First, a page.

Highland School Superintendent Offers School Board Some Good News About School Budget In The Short Term
Monterey, VA – School Superintendent Dr. Will Crawford reported to the School Board at their meeting November third that he has completed his review of the school budget.
“I’ve been working on what the budget might look like for next year,” says Dr. Crawford. “We looked [at] what the funding would be if our student average numbers declined by 10, we took it in increments of 10; so we pretty much have that figured for next several years. I do think it would be good if we could meet with Ms. Fornash and get some indication of what the state might do. Regardless of what the state might do, we’re going to be okay for a while.”
The School Board has a meeting with Virginia Secretary of Education Laura Fornash tentatively scheduled for December 5 to discuss ways to keep school funding at sustainable levels in the face of declining enrollments. The school has now received the grant to help pay for energy-saving windows in the school building. In addition to the new windows, the school is looking at possibly replacing the heating system’s boiler, finishing the wind generator project, and purchasing a new bus. Betty Mitchell of the Highland Center recently met with Superintendent Crawford to discuss a grant opportunity for the school.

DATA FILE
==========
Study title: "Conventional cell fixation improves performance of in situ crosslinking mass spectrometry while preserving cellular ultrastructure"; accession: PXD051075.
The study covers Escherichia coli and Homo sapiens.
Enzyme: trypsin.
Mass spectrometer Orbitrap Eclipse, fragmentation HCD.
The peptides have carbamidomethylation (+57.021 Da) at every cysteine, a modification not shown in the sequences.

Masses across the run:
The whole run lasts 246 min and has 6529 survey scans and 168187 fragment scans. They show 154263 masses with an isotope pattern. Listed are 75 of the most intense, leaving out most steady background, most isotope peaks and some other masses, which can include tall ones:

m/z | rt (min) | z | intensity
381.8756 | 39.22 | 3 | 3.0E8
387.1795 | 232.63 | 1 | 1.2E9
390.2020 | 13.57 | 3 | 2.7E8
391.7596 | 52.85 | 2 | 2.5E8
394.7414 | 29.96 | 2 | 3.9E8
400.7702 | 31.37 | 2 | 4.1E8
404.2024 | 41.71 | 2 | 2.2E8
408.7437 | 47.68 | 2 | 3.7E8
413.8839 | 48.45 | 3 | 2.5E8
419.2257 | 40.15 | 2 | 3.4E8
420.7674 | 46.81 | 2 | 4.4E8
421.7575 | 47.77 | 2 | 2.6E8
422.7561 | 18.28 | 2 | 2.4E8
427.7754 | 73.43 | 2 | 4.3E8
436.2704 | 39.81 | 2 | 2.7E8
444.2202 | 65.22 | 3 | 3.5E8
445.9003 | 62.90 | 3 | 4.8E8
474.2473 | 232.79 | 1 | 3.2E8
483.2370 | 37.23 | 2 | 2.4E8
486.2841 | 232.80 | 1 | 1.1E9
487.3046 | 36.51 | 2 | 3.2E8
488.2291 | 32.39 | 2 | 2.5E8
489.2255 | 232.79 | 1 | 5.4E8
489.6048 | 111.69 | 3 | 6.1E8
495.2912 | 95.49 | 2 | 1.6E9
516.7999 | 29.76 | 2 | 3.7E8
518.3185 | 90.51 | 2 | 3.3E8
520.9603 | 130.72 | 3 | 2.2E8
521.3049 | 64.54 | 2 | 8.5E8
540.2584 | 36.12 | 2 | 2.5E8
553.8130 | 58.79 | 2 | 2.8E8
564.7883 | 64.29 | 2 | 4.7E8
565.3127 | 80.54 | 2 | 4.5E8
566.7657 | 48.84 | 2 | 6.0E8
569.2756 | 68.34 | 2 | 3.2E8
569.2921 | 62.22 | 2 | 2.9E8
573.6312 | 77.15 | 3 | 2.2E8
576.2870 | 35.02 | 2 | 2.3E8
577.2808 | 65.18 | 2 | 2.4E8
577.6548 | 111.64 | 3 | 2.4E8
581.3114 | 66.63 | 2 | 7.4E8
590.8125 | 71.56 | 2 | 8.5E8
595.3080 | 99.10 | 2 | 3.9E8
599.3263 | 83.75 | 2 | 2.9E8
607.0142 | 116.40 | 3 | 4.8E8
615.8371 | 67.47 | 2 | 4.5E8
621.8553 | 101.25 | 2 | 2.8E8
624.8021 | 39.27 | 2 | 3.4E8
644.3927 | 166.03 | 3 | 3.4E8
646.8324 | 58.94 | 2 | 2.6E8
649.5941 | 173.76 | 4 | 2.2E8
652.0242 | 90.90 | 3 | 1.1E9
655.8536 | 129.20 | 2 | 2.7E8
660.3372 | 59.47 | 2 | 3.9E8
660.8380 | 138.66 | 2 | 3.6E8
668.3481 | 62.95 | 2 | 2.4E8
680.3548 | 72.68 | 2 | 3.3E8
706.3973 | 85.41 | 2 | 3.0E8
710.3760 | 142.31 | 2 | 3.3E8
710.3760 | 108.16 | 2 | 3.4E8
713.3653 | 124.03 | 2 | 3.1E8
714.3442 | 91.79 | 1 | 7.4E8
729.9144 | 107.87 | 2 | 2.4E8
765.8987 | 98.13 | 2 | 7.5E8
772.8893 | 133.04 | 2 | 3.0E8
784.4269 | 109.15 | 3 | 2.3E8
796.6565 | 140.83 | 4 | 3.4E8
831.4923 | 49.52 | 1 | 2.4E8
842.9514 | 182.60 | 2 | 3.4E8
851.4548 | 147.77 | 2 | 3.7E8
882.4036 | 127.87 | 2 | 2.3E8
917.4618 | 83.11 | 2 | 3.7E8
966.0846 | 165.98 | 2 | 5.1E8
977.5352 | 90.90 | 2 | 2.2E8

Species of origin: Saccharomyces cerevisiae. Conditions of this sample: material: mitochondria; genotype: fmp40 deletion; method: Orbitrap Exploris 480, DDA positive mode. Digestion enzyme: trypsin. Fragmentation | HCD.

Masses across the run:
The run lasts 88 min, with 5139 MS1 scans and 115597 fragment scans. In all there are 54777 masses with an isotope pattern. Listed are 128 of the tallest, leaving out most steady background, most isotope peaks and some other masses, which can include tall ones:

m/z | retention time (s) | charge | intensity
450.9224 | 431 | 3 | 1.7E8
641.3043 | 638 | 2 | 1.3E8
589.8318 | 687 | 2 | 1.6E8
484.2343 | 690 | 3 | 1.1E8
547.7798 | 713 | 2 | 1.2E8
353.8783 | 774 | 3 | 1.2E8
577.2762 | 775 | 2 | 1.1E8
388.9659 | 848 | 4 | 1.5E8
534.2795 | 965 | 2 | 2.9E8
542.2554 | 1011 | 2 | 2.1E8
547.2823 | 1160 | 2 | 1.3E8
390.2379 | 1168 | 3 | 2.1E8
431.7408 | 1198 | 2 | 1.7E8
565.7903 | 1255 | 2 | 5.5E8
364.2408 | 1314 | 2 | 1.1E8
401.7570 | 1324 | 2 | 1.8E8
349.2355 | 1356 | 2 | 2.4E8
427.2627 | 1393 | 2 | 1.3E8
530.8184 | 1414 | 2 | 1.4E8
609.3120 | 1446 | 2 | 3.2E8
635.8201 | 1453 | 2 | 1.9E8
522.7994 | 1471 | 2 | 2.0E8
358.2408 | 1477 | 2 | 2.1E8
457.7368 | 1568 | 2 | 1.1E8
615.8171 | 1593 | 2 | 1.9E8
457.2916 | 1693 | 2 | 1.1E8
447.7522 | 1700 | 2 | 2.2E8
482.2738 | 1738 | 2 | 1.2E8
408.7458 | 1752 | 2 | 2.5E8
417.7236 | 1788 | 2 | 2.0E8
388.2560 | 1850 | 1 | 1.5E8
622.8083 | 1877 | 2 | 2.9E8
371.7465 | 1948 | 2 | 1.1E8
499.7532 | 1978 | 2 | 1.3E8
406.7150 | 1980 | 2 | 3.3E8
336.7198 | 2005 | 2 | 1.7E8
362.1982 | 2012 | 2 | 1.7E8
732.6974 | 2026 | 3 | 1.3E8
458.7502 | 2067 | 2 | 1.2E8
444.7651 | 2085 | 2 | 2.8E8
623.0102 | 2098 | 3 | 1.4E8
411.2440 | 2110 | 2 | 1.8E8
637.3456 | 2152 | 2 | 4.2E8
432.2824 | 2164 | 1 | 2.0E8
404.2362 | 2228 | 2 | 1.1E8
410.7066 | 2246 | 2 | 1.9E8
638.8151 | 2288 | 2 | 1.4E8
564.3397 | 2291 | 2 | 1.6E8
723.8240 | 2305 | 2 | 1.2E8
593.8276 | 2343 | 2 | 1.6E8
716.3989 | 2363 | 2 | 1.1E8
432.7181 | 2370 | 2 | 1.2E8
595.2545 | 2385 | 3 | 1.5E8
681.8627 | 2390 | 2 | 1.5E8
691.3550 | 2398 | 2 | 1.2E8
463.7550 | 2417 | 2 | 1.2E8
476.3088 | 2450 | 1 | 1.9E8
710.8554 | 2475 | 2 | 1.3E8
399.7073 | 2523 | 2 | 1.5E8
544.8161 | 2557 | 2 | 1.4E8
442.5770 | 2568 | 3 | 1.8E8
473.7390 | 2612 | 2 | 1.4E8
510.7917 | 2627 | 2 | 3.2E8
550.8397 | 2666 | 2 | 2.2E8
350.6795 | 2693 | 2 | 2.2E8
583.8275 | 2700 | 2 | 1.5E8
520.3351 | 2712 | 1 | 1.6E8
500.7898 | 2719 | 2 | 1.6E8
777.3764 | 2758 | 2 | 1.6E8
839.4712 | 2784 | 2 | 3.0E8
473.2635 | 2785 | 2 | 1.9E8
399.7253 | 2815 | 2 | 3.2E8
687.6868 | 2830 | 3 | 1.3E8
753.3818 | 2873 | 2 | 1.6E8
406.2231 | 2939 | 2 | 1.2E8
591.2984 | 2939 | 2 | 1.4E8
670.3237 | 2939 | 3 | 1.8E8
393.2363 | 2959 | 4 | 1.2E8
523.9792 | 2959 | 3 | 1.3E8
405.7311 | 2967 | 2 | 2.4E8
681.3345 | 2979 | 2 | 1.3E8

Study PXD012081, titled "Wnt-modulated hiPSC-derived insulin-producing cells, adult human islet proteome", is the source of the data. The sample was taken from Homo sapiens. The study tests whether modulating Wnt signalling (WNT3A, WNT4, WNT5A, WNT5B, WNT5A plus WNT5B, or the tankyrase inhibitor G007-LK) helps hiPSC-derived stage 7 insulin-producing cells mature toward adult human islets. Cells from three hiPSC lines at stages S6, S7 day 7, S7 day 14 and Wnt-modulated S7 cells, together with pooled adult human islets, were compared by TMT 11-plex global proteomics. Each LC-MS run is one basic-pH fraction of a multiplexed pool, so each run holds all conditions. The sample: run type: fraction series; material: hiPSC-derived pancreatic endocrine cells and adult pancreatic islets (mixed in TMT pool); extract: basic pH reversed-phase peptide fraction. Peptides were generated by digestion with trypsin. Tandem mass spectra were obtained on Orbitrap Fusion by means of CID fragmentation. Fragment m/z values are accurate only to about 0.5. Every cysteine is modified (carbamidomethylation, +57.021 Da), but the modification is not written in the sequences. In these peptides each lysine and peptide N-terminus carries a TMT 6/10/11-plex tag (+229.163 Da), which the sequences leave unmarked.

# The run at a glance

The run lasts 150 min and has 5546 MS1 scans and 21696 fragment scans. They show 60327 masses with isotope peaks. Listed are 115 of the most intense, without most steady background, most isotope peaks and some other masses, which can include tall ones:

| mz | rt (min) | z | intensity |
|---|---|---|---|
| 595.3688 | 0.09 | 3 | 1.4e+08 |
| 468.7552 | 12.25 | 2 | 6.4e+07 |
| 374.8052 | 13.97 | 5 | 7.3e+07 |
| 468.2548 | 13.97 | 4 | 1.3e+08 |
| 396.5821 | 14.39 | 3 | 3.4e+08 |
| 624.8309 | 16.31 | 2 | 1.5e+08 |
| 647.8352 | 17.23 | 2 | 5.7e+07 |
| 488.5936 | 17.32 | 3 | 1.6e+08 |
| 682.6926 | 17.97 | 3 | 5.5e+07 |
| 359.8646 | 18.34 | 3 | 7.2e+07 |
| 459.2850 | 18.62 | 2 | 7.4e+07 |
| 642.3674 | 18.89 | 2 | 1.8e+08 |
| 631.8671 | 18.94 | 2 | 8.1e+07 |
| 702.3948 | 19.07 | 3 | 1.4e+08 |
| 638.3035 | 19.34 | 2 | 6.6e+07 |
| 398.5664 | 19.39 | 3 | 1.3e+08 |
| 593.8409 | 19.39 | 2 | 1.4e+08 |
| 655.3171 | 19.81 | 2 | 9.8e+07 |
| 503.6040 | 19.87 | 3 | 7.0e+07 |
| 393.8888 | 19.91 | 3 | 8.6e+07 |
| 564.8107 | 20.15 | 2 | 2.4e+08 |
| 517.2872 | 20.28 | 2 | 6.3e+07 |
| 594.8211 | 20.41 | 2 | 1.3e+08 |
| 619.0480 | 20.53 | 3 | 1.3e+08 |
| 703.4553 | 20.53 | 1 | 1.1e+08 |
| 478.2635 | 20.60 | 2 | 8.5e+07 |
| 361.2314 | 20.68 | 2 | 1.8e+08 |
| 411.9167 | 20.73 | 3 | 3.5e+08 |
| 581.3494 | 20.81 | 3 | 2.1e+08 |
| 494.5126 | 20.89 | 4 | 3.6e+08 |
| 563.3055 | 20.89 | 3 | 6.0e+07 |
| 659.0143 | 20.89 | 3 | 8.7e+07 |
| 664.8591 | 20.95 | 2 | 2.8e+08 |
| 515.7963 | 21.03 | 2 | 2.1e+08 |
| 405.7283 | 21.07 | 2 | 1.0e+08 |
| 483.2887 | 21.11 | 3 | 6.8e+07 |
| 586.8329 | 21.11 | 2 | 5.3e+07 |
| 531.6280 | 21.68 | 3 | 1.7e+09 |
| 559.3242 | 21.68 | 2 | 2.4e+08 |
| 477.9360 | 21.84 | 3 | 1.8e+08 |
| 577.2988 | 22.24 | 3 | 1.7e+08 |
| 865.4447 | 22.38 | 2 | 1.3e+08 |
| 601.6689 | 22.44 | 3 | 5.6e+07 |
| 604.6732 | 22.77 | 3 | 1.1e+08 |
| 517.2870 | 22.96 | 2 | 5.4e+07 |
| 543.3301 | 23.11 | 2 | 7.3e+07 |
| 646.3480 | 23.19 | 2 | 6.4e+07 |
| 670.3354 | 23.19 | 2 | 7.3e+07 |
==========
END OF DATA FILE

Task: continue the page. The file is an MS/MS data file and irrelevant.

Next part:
“Ms. Mitchell visited and talked about a USDA grant in the amount of $300,000.00 that they would like for us to participate in,” says Dr. Crawford. “It has three components that we could participate in. One is a greenhouse, the second component is a food day where all of the foods that are grown locally would be used as the products to be fed to our children that day; snacks, full course meals, those kinds of things.”
The third component of the grant includes having members of the Alleghany Mountain School come in to teach the students about sustainable agriculture and ways to increase food production locally. Superintendent Crawford also commented on some of his recent classroom observations.
“The students can’t learn what they’re not able to verbalize,” he says. “And so if you don’t give kids an opportunity to verbalize what you’ve gone over with them, they never own it, it’s just memorization. But when you ask them to think and they give it back to you, then they begin to make it a part of who they are. We have a lot of good instructional strategies going on.”
The next meeting of the Highland county School Board is scheduled for Thursday, December 8 at 7 PM in the High School library.